“If best-practice was always worth following, they’d take the option away.”
I don’t know who said this – certainly it’s something that I’ve said before. It’s not entirely true, but the gist of it is there. We see the impact of it in things like how the installer for SQL Server now defaults to multiple tempdb files. It used to be a single file, and “good advice” recommended increasing the number of files to roughly the number of processors.
There are things that Oracle DBAs can configure that SQL Server DBAs can’t. For example, SQL Server pages are 8kb in size. In Oracle they are 4kb on 32-bit systems and 16kb on IA64-bit systems, but can be configured to be up to a massive 256MB! That sounds like it could be useful, but I feel like I’d want to know the environment pretty well before I configured something like that. I’m sure it wouldn’t be right for a lot of my customers. As a consultant in the Microsoft space, I don’t really mind not being able to configure everything.
Raul Gonzalez (@SQLDoubleG) asks us about the times we choose to deliberately go against best-practice. And I want to try to avoid the glib response of “it’s best practice to weigh up the best-practice advice”. Instead, I want to recommend that you should try to understand the reasons behind the best-practice advice.
Probably the biggest examples I think of are around heaps, clustered index keys, and fragmentation.
There’s a lot of excellent advice against heaps. And certainly heaps can be problematic. In a heap, there are no key columns to help locate a row – a row’s address is found by using the RowID value, made up of the file id, page id, and offset. Compared to an identity value as commonly used in a clustered index key, it’s definitely wide, and this gets used to identify the row in every non-clustered index. So there’s potential for these non-clustered indexes to take more space. Furthermore, when rows are deleted from a heap, the space they took doesn’t get cleaned up. And when rows are updated and don’t fit in the page they were in, a forwarding record is used so that the RowID doesn’t have to be updated in all the non-clustered indexes.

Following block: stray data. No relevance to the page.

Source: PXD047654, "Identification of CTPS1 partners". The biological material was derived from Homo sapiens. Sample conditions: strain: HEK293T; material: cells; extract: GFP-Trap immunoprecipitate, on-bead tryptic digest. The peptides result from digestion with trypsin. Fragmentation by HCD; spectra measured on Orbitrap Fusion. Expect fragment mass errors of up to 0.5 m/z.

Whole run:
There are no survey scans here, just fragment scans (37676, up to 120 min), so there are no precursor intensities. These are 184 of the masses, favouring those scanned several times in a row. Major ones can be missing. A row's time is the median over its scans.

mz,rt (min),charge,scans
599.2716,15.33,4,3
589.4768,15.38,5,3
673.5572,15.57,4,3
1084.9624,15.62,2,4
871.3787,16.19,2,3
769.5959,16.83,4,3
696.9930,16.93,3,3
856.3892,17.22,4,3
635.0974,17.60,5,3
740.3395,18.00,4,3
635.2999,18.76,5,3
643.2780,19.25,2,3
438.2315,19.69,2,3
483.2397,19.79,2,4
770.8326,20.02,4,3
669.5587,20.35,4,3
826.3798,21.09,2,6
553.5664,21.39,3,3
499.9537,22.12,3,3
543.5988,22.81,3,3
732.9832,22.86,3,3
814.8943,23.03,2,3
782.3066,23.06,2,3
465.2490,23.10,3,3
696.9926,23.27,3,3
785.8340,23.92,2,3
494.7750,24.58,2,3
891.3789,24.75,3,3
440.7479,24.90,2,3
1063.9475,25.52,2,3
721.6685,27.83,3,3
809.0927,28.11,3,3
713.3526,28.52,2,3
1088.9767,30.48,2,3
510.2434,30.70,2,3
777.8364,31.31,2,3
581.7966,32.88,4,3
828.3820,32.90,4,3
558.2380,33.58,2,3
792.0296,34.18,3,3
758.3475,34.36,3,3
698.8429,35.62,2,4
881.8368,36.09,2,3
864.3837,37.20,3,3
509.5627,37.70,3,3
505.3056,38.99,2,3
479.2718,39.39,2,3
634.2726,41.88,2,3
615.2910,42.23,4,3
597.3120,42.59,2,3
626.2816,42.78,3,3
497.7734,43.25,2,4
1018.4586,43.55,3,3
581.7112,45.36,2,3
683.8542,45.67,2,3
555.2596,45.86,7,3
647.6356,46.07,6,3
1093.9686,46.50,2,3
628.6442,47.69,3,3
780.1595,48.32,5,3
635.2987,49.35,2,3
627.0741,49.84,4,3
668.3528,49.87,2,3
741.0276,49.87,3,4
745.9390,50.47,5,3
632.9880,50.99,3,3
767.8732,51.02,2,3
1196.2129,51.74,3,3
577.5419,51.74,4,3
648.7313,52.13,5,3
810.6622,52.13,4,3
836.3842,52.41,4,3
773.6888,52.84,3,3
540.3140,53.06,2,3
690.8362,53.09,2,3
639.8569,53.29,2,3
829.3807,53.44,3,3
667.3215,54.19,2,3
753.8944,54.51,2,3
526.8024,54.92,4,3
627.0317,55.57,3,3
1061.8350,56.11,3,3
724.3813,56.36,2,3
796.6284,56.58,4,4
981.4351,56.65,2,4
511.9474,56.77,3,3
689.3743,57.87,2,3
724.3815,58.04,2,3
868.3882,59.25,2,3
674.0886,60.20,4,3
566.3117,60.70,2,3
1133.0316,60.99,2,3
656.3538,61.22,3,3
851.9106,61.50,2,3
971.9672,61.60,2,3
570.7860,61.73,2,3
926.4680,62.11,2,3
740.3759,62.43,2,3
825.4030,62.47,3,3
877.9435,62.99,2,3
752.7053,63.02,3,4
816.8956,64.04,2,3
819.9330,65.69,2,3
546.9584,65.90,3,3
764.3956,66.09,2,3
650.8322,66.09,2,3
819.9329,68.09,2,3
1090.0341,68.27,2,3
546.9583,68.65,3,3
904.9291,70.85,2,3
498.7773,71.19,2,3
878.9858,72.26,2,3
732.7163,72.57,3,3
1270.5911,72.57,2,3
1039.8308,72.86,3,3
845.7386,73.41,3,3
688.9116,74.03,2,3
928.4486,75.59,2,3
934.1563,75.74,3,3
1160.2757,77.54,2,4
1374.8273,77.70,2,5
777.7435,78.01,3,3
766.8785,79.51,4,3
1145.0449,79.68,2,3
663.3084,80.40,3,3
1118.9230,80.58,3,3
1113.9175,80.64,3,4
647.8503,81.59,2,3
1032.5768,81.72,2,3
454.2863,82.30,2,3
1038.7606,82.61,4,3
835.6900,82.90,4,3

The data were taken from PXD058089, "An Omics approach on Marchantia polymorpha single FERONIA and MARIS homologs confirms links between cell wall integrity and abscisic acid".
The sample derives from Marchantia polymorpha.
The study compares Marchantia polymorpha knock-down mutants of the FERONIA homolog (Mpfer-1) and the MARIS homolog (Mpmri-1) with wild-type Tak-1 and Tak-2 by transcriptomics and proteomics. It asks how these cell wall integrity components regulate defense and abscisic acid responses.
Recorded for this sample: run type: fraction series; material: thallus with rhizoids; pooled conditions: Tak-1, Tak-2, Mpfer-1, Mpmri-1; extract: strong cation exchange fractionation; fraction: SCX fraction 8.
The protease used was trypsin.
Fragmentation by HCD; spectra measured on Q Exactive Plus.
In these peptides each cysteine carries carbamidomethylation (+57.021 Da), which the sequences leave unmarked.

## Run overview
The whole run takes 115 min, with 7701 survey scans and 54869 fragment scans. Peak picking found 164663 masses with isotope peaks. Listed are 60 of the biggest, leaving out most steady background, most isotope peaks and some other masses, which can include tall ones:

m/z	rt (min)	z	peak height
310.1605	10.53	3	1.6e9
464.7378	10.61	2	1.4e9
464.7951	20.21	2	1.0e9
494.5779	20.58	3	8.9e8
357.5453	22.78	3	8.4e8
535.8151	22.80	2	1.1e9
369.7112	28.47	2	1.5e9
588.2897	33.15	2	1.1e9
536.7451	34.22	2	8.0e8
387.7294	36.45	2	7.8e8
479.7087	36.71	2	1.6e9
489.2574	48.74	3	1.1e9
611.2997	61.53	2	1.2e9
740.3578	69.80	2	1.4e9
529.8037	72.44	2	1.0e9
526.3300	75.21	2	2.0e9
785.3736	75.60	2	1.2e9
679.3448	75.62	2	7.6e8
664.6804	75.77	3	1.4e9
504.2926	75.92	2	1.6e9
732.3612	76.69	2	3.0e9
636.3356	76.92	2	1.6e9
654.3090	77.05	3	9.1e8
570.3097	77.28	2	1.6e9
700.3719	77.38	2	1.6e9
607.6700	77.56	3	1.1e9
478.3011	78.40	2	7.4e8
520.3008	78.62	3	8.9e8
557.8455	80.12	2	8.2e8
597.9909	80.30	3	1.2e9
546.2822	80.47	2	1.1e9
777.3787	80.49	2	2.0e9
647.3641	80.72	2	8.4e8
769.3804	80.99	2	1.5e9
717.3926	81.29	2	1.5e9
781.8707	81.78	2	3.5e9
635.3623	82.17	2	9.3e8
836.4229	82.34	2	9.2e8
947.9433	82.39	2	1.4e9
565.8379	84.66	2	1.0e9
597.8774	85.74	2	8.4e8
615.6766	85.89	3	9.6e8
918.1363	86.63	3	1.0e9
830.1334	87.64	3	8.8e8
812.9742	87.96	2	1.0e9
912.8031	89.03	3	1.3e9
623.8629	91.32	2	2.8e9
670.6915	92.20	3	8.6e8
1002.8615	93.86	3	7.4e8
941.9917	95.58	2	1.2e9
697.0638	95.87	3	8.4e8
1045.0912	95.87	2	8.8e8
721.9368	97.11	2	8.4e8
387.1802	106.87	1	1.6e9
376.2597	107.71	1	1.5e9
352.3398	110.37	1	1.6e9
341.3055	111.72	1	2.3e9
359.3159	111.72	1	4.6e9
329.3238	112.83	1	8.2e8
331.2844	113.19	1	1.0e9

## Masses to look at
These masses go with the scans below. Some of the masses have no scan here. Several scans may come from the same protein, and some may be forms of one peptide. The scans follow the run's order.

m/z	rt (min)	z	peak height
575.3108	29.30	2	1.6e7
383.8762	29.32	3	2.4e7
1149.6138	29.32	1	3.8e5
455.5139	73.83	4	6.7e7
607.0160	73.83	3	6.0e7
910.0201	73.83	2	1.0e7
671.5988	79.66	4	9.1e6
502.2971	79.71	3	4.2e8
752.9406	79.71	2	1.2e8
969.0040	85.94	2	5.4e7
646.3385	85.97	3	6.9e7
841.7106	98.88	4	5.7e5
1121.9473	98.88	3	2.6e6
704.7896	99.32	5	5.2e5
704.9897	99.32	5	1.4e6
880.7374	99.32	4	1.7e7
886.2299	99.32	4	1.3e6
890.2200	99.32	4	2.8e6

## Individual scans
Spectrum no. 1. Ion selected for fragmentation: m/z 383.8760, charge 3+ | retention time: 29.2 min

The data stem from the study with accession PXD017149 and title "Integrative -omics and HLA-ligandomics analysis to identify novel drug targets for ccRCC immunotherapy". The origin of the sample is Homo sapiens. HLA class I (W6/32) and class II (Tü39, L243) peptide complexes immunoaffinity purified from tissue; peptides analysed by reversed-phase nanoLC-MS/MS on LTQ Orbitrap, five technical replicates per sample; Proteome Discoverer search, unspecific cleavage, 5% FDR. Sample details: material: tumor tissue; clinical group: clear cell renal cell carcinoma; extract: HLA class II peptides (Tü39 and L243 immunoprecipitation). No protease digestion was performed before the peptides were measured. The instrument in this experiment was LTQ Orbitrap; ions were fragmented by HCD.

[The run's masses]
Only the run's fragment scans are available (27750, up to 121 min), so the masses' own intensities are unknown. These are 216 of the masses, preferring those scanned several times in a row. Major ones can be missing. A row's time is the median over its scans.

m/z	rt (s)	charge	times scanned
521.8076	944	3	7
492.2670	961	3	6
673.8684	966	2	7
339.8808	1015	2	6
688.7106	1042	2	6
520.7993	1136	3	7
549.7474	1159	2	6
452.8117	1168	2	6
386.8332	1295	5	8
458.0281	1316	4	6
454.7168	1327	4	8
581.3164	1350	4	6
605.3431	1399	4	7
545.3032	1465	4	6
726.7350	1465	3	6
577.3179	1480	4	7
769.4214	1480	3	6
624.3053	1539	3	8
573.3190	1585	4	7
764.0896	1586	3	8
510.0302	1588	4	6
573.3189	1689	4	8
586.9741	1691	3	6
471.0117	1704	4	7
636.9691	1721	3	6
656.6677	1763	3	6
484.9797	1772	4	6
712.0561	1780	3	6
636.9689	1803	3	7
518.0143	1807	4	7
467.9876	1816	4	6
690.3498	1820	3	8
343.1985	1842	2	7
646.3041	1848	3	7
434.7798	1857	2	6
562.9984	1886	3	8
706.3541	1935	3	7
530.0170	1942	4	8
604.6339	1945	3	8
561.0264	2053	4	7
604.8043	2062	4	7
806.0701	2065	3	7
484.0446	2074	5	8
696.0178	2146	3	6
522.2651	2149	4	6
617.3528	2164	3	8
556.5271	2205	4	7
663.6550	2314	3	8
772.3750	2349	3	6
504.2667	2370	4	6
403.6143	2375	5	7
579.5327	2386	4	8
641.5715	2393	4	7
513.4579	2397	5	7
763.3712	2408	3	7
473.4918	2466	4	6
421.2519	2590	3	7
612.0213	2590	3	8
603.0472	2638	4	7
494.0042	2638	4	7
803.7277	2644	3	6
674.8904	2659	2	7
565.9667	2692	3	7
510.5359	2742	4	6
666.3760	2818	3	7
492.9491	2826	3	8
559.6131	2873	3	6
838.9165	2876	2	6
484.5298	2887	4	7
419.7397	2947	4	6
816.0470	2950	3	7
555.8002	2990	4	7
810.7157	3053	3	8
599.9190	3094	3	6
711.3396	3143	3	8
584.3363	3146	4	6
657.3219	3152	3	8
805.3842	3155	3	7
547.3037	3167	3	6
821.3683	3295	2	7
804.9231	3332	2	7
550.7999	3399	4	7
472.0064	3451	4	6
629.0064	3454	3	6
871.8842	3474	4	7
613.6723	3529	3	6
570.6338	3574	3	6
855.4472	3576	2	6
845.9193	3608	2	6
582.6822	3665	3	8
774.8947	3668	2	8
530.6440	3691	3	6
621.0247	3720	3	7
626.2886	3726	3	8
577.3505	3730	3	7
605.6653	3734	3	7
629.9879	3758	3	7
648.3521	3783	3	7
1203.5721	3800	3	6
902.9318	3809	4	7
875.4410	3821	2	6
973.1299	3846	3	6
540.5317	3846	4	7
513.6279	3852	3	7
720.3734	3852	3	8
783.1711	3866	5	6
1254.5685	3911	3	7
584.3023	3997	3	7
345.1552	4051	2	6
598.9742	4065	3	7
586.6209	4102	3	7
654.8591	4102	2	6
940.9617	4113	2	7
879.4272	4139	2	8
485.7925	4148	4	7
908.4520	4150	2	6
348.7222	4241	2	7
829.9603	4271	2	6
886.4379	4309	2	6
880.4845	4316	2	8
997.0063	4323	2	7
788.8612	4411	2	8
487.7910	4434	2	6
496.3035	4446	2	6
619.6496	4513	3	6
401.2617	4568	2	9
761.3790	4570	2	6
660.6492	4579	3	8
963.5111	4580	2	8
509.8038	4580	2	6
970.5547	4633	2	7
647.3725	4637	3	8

For these reasons, many developers avoid using heaps.
But if you know the RowID of the row, a lookup can be performed much quicker than a Key Lookup, which involves seeking through the data. A Key Lookup needs to do a binary search on the top level page of the clustered index, and then move to the next level down and do another binary search there, and keep doing this until it reaches the leaf level, where another binary search is needed. Only then can the SQL engine see the data that was needed from the lookup. A RID Lookup can go straight to the data, although it might find a forwarding record there and have to go to a different one. But both of these involve already knowing which file, page, and offset the data is in. It’s much faster.
Of course, ideally your non-clustered indexes include all the columns that are needed, so then lookups aren’t needed and the discussion about whether Key Lookups or RID Lookups are better becomes moot.
If the data is mostly insert-only, then the problems with deletes and updates are also moot.
And let me assure you, inserting into heaps is quicker than inserting into a clustered index. Even if your clustered index is on an increasing key, the location for that insert needs to be found each time, and there can be contention on the page being inserted into. Heaps don’t suffer from this, and inserting can end up being much quicker.
In general, I’m much less opposed to heaps than many people, and often find myself defending them to developers who want to put a clustered index on everything. That said, I’ve also found very large heaps with very little data, when developers haven’t understood how heaps work.